By Nora Eckert and Jillian Atelsek

Senior staff writers

The father of the University of Maryland student who died during an outbreak of adenovirus on the campus said Wednesday that he wasn’t satisfied with the findings of an independent investigation into the school’s response to the infection.

“It’s not the glowing report that the university makes it out to be,” Ian Paregol told The Diamondback.

Paregol’s daughter, Olivia, died last November from complications of a serious strain of adenovirus, a common illness that doesn’t often prove serious for people with healthy immune systems. Olivia Paregol, though, was taking medicine for Crohn’s disease before she died, which made her more susceptible to illness — and Paregol has long said the university’s lack of communication about the outbreak hindered her treatment.

Paregol said his daughter’s treatment would have been different if the doctors knew she’d been exposed to adenovirus. He didn’t find out the virus was spreading across the campus until he called David McBride, who was acting as the university’s Health Center director, in mid-November, begging for answers as Olivia grew sicker in the intensive care unit of John Hopkins Hospital. Doctors then started treating her with an antiviral drug, but she died five days later.

Gov. Larry Hogan told the University System of Maryland in May to look into the university’s handling of the outbreak. A six-person team interviewed 15 people, including Paregol, and released its findings Wednesday. But for Paregol, the most important question remains unanswered.

“The first question I asked them when I started my interview,” he said, “is why didn’t they contact Olivia or my family and tell us there was an adenovirus outbreak? And that’s still not answered.”

An attorney who worked on the review, Charles Simmons, wrote in an email to The Diamondback that the report doesn’t address why Ian Paregol wasn’t contacted about a campuswide adenovirus outbreak because “a response would require disclosure of information protected by HIPAA and FERPA” — privacy laws that protect health and educational records.

“[A]ll communications by the University, through University Health Center staff, were timely and appropriate and supported by local, state and federal agencies that specialize in infectious disease matters,” Simmons wrote.

In May, the Washington Post reported that officials discussed notifying students with compromised immune systems and those living in Elkton Hall about the outbreak, but decided against it.

At the start of USM’s 141-page report, the independent panel charged with reviewing the university’s actions states that officials “worked tirelessly” to address the crisis, that student health and safety was of “paramount concern” during the response and that “no employee ever intentionally withheld or delayed disclosing pertinent information.”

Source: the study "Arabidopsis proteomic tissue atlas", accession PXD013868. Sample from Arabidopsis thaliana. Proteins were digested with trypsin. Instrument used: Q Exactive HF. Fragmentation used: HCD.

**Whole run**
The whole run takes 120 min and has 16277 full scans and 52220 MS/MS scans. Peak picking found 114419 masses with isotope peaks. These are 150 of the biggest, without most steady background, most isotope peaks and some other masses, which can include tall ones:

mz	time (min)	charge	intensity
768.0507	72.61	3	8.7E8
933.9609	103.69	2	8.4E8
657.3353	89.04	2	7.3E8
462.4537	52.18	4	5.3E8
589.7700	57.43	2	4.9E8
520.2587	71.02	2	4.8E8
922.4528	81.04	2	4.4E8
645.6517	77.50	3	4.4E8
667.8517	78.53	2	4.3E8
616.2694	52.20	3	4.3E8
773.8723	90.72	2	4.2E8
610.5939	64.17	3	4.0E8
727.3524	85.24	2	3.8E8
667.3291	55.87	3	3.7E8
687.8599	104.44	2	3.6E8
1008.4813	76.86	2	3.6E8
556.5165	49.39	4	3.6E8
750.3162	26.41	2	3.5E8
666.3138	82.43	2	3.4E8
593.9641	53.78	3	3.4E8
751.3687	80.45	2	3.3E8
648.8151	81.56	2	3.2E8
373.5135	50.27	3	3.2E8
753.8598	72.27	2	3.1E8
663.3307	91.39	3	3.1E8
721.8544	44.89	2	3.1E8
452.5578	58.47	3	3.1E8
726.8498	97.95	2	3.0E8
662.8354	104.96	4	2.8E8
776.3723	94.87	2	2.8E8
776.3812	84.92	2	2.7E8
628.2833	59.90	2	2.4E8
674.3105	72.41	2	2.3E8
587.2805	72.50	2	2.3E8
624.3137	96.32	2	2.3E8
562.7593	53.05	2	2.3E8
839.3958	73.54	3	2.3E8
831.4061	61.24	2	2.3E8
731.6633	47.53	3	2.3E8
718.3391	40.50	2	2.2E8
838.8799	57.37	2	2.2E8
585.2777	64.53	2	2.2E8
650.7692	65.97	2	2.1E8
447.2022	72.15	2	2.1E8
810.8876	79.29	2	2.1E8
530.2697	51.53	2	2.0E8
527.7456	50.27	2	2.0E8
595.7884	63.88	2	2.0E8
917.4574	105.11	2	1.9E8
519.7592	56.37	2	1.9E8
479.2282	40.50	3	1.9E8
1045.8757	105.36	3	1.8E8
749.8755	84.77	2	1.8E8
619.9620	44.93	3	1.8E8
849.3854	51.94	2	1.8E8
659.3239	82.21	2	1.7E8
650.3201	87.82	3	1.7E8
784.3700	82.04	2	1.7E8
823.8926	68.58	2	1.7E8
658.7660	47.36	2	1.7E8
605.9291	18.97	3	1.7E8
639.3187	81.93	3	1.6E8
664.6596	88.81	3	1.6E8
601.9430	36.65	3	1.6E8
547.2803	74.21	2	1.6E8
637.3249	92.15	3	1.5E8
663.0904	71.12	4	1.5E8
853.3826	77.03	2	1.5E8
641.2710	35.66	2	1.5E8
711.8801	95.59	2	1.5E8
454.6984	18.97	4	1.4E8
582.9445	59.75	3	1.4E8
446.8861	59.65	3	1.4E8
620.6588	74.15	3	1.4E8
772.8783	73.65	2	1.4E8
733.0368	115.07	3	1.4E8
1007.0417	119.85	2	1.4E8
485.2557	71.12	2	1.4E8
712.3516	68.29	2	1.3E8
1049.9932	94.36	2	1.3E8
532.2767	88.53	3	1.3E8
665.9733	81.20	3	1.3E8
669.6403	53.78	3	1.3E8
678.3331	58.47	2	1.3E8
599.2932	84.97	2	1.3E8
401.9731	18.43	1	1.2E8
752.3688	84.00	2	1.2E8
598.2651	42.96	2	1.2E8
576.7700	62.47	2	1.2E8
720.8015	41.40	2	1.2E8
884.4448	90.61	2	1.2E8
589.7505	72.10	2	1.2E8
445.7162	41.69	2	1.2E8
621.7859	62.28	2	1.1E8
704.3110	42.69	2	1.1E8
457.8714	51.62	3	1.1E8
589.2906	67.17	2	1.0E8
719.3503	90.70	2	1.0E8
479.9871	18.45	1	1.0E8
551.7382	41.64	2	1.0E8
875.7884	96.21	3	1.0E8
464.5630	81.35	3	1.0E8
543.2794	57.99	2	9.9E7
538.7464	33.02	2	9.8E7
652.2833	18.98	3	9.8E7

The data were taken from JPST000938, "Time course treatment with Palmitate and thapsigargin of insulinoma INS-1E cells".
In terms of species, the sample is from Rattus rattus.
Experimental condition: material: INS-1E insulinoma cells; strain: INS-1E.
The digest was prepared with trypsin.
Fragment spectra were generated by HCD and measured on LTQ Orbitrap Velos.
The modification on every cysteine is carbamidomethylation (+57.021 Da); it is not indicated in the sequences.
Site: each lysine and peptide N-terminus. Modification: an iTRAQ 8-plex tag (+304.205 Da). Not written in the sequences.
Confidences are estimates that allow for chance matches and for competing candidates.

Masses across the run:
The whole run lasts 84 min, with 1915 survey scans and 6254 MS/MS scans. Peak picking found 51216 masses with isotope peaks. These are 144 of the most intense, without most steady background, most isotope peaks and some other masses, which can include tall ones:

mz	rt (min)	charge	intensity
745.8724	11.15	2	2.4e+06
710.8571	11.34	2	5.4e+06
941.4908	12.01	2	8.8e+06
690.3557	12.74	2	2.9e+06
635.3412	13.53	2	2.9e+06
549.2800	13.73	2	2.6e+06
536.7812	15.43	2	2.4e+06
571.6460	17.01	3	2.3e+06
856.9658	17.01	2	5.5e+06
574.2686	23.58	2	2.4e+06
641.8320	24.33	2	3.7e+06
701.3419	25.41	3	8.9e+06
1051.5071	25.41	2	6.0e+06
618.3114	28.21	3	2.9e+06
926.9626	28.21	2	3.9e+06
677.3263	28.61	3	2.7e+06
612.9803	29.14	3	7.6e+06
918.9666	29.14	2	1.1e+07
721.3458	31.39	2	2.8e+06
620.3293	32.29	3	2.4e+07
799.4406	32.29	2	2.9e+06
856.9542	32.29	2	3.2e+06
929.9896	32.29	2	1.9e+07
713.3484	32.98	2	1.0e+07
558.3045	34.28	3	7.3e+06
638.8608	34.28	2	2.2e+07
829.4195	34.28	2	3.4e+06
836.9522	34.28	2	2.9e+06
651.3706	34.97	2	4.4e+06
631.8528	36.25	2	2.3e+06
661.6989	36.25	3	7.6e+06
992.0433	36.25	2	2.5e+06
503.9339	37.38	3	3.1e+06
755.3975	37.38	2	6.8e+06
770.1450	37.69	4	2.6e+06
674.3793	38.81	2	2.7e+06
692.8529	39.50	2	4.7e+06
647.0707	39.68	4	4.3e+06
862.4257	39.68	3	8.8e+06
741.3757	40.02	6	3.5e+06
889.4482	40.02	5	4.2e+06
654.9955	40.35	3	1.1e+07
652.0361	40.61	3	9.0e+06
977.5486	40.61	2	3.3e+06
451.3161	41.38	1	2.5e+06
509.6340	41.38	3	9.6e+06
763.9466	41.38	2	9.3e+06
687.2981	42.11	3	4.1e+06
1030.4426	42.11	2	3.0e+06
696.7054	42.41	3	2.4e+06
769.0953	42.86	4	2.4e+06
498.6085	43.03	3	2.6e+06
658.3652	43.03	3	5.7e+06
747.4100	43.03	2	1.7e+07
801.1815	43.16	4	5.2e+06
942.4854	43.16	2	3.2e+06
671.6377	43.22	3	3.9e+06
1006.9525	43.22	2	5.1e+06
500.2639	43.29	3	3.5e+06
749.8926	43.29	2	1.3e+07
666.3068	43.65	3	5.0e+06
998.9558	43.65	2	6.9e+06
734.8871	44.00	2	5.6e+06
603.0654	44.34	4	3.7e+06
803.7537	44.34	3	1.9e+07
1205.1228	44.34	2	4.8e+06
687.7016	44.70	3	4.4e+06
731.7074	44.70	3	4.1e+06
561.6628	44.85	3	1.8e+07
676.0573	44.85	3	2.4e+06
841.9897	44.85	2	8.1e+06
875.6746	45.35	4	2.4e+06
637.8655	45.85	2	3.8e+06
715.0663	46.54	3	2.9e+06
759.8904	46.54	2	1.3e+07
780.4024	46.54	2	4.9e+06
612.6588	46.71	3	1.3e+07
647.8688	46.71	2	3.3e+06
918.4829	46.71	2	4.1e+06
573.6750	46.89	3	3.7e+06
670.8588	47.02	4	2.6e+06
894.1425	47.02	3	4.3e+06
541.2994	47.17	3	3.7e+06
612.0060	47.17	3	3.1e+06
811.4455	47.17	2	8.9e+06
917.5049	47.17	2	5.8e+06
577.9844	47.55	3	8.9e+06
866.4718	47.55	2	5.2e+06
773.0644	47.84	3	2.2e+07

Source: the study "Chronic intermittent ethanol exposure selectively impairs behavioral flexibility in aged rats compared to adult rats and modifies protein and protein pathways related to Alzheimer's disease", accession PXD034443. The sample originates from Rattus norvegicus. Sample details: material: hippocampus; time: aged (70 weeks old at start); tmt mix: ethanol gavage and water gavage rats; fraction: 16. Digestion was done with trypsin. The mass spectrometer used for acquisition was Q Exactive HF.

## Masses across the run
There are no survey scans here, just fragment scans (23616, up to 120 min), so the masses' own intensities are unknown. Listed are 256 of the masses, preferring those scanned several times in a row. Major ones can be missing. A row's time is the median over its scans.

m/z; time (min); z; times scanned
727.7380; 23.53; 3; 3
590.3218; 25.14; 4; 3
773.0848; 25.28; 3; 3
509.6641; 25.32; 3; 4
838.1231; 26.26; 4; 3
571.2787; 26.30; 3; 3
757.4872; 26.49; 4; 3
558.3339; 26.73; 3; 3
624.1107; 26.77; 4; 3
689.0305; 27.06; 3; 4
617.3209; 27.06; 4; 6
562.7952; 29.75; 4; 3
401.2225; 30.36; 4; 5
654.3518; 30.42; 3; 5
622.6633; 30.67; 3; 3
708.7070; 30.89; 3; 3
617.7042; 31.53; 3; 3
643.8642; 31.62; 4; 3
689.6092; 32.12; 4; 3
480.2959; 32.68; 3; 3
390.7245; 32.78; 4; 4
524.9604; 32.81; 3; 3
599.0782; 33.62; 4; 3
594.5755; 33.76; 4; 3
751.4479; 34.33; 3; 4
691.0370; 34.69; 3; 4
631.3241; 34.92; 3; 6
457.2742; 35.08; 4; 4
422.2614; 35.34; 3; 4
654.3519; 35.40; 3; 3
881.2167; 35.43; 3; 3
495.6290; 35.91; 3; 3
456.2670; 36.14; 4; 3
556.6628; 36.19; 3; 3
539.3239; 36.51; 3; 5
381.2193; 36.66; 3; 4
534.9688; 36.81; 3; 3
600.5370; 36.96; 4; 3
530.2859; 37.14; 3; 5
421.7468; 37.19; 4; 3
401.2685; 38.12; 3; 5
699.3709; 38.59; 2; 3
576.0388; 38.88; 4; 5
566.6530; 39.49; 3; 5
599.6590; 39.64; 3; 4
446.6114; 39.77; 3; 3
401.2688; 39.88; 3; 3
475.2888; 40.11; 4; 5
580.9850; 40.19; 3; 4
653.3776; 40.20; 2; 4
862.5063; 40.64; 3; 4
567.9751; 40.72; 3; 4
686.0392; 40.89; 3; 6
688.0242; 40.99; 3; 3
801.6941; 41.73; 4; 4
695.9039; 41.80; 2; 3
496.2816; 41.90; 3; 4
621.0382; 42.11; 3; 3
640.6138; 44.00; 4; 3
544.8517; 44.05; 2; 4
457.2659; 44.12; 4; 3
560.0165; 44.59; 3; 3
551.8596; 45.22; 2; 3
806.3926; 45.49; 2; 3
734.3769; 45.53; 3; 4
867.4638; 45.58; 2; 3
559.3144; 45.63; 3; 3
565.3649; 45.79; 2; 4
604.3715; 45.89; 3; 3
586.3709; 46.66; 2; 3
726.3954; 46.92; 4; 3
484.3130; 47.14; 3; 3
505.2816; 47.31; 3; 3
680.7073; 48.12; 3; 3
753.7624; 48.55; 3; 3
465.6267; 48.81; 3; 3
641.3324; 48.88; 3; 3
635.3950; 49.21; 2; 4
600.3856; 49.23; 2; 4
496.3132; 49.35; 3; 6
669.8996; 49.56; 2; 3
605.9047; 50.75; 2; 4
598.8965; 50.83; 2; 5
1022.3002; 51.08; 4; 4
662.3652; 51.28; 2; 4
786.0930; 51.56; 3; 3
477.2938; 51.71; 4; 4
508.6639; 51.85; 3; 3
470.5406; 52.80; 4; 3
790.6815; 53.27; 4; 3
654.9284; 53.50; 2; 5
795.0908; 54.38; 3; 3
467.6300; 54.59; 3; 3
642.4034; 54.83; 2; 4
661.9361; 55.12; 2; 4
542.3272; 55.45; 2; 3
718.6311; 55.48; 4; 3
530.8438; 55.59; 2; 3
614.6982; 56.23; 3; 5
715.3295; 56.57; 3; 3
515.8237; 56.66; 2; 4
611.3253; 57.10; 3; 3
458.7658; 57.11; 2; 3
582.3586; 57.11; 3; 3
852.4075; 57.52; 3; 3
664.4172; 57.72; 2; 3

But whether the delay in communication was “intentional” doesn’t matter, wrote Paregol, who believes withheld information caused his daughter’s death.

The university has repeatedly stated it acted in accordance with the Centers for Disease Control and Prevention guidelines.

“Our campus works tirelessly on behalf of the health and safety of our students, faculty and staff, and we will carefully consider the report’s recommendations,” university President Wallace Loh wrote in a campuswide email. “The panel unanimously found that university employees prioritized student health and safety above all else.”

Though the report largely commended the university’s handling of the outbreak, it outlined ways it could improve its communication for future emergencies.

For example, the Health Center took the lead on the virus, while the Residential Facilities department largely handled mold. The issues could have been tackled as a campuswide problem, the report said, which would’ve “made available additional personnel, talent and resources.”

“That’s the finding right there,” Paregol said. “They weren’t handled properly.”

In a news release, the university said it will “carefully review the recommendations as part of a continuing effort to evaluate current policies and practices.”

“UMD is currently studying ways to implement trainings that build upon existing tabletop exercises and reviewing the role of the safety committees now in place,” the release said.

Paregol also said his conversation with the panel “wasn’t even an interview” — after the experts asked Olivia’s family to make a statement, he said, they only asked him three questions. And they interviewed him last, only a few weeks ago, making him feel like the “report was already done by the time they talked to me.”

Simmons confirmed the panel asked “only a few questions,” but they were “designed to be very broad and open-ended to give Mr. Paregol an opportunity to explain, in detail, his concerns with the way the University handled adenovirus and mold in the fall of 2018.”

“The interview was lengthy and the Panel found the information incredibly useful and helpful in the investigation,” Simmons wrote.

Senior staff writer Leah Brennan contributed to this report.